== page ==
The only incorporated settlement in Ripley District is the city of Ripley, located on a plateau overlooking Mill Creek, in the northern part of the district. It is the county seat, and home of the Jackson County Courthouse. For most of its history, Ripley has been the second-largest town in Jackson County, behind Ravenswood, on the Ohio River.
Besides the town of Ripley, the district is home to a number of unincorporated communities. Further up the main branch of Mill Creek, the village of Shatto is about five miles above Ripley. In the central part of the district, Kenna lies at the headwaters of Grasslick Creek, while Fairplain is on Grasslick Run, a tributary of the former. Plum Orchard lies along the lower course of Grasslick Creek, just before it crosses into Washington District. On the Left Fork of Sycamore Creek, which joins Mill Creek just below Ripley, is the village of Sidneyville.
Parchment Valley, as its name suggests, lies in the valley of Parchment Creek, about four miles above the mouth of that stream. The village of Given is about four miles above Parchment Valley. Below Parchment Valley is Mount Moriah, on a hill overlooking a bend in the creek, opposite the mouth of Bull Run. Danstown is on Roundknob Run, the next tributary of Parchment Creek below Mount Moriah. Foster Chapel, West Virginia is in the hills south of Danstown. The village of Evans is on Isaacs Run, in the western part of the district.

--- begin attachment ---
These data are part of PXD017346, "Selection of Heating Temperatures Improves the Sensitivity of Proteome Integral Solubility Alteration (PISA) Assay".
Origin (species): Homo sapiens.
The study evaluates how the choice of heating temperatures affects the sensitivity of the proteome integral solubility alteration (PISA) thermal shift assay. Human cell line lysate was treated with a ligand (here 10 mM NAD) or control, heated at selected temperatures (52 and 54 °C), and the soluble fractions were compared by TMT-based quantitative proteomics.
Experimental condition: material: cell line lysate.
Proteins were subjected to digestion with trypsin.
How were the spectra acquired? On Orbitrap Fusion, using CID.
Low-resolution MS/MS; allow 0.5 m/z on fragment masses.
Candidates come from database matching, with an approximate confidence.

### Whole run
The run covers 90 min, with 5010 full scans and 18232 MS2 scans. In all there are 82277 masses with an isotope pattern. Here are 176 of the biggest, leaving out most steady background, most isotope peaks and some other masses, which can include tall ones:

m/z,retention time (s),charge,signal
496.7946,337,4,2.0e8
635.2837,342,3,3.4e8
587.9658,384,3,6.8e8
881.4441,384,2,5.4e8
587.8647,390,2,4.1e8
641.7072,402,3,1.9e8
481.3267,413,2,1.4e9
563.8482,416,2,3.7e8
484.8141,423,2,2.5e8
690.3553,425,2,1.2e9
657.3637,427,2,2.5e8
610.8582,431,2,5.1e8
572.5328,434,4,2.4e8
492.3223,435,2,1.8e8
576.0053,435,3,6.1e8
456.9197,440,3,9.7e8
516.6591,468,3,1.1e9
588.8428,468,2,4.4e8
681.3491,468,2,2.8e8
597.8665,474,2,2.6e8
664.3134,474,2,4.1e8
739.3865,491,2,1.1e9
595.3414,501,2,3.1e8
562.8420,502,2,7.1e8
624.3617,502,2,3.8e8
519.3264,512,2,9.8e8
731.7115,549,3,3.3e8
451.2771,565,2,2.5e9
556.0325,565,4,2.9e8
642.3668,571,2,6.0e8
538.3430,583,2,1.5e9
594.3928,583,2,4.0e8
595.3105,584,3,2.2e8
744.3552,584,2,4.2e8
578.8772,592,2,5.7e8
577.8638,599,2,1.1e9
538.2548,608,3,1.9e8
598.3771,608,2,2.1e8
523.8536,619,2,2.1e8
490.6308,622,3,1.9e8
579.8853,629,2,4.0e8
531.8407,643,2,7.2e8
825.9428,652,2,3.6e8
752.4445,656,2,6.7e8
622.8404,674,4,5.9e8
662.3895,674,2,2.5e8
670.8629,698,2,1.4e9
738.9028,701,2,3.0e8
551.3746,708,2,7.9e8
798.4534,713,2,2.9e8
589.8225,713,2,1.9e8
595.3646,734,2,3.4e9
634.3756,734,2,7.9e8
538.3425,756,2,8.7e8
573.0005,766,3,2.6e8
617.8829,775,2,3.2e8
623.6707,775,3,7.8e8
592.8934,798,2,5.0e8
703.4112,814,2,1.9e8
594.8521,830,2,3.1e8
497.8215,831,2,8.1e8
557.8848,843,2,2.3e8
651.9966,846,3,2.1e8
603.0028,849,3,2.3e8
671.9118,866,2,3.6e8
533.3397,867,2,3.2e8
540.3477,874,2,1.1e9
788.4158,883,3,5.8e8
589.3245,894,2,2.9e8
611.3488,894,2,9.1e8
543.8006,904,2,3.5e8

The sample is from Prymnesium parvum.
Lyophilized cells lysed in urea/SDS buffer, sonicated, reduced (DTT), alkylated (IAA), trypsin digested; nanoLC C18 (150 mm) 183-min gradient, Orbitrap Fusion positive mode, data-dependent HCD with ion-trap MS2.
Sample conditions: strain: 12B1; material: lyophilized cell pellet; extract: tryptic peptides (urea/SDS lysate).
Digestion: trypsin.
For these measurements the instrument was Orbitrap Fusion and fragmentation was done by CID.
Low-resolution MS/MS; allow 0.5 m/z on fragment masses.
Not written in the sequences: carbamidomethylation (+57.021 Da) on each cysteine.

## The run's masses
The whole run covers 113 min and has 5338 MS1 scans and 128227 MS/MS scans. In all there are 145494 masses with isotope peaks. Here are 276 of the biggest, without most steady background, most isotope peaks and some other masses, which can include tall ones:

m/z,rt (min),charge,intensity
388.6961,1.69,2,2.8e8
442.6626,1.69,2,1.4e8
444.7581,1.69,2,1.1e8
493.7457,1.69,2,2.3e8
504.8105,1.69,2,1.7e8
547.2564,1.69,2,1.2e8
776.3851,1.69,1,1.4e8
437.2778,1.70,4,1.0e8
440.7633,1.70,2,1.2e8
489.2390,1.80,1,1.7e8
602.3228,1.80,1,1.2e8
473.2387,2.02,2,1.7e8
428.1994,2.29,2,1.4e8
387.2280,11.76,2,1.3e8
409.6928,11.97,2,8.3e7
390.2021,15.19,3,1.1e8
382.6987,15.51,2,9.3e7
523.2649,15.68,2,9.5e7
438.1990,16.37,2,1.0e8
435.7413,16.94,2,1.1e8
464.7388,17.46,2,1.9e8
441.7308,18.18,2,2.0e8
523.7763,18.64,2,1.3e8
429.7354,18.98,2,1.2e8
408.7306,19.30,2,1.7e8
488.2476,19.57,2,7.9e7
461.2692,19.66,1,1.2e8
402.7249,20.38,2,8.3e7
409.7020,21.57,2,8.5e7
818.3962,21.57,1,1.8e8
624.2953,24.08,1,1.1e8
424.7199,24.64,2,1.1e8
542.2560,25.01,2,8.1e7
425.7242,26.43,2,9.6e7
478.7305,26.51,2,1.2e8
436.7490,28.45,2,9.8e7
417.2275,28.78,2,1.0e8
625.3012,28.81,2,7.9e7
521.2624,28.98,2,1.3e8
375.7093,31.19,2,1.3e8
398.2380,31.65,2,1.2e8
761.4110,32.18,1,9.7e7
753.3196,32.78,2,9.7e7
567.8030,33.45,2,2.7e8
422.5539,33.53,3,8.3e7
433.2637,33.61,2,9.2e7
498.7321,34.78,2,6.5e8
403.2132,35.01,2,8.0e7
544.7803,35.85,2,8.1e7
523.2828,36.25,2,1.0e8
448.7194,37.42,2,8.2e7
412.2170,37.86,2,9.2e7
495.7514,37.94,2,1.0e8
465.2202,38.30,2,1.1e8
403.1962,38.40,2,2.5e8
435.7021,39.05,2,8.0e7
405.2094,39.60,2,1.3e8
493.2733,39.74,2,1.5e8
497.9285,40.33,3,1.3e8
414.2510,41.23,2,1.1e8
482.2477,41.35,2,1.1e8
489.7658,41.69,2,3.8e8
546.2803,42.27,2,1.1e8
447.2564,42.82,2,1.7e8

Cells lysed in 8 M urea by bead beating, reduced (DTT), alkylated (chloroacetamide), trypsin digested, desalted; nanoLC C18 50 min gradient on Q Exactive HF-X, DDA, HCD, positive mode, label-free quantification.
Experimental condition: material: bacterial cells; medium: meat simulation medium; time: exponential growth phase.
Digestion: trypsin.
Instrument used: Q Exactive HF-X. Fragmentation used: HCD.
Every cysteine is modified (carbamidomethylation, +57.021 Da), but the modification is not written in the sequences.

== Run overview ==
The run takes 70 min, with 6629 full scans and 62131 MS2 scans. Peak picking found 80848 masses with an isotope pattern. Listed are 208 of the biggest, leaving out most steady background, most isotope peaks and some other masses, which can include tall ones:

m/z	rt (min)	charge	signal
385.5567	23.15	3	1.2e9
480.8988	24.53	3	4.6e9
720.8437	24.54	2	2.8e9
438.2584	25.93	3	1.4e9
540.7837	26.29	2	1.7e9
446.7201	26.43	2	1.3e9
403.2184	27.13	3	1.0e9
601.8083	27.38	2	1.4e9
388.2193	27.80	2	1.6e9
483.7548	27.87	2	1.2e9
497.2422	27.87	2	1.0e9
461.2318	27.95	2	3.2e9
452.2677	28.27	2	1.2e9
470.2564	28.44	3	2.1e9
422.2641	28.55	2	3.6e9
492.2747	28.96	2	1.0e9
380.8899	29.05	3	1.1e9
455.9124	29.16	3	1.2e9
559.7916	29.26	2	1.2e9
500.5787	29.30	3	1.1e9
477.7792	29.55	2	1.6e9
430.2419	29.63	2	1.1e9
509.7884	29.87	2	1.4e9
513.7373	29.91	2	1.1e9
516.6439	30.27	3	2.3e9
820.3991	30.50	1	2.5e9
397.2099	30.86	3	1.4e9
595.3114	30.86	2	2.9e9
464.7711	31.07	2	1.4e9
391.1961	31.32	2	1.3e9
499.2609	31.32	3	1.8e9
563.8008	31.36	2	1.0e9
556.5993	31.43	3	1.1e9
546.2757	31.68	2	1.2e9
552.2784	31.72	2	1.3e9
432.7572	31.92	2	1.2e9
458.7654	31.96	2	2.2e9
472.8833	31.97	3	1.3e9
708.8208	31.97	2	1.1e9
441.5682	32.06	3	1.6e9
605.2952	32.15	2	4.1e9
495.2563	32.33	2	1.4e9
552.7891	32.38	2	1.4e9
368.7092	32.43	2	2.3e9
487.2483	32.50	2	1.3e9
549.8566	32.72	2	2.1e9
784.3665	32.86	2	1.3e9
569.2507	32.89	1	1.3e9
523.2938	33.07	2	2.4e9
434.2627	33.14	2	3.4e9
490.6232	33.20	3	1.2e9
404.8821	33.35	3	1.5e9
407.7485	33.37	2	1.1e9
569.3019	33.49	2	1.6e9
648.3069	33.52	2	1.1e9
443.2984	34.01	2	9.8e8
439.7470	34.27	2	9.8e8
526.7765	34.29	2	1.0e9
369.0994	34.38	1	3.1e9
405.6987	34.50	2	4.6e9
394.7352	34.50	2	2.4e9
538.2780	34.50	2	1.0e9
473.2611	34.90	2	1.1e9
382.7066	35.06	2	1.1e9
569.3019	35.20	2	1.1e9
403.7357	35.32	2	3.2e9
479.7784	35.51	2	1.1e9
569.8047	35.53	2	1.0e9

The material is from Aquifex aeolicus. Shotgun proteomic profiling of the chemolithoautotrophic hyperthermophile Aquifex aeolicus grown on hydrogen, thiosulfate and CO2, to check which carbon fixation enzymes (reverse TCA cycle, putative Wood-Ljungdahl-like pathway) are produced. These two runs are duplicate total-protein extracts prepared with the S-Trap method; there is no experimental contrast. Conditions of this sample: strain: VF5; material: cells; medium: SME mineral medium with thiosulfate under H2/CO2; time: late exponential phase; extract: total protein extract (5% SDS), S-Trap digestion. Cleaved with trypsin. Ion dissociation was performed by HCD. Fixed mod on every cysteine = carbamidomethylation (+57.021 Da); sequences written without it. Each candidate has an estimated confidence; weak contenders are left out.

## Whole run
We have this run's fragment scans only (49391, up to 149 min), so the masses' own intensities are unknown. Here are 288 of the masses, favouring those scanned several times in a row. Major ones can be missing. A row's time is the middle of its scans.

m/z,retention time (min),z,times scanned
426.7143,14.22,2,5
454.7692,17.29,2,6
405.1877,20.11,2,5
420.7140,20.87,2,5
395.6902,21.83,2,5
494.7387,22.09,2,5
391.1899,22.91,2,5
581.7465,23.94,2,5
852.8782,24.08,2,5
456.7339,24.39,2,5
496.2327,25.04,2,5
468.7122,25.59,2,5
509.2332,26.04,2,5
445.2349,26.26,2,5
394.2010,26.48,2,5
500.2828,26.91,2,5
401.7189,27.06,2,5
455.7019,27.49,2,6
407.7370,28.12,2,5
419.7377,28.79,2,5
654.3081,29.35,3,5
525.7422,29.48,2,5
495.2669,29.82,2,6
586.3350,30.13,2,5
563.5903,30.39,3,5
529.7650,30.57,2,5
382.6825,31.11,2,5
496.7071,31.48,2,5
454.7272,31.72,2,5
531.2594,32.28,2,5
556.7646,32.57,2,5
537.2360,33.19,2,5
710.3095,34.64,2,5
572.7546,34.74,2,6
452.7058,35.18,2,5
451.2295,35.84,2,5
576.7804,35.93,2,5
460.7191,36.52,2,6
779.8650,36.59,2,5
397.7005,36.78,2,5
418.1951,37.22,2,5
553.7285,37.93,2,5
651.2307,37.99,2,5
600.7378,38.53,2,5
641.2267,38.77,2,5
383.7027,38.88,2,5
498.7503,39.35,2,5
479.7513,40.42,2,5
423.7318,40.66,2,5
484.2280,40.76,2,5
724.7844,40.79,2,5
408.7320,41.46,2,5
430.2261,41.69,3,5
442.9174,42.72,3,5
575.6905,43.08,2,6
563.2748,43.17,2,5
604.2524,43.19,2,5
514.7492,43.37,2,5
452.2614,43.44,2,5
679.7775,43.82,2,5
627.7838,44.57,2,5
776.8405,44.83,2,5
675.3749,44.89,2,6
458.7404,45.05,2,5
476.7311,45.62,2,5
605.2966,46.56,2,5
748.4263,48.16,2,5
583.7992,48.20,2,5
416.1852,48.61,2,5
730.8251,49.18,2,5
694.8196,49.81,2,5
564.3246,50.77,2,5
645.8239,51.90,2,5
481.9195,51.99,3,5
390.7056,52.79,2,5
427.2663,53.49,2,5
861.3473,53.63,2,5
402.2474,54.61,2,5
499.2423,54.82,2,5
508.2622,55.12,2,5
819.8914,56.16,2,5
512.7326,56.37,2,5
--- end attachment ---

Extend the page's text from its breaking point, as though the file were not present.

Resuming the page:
In the southern part of the district, Goldtown lies along Pocatalico Creek, while the village of Loop is further downstream, on the Left Fork of the Pocatalico River, near the southernmost corner of Ripley District. The former village of Edgar is in the hills above the headwaters of Eighteenmile Creek. Rockcastle is on the upper waters of Thirteenmile Creek, in a portion of the district that belonged to Mason County until 1866.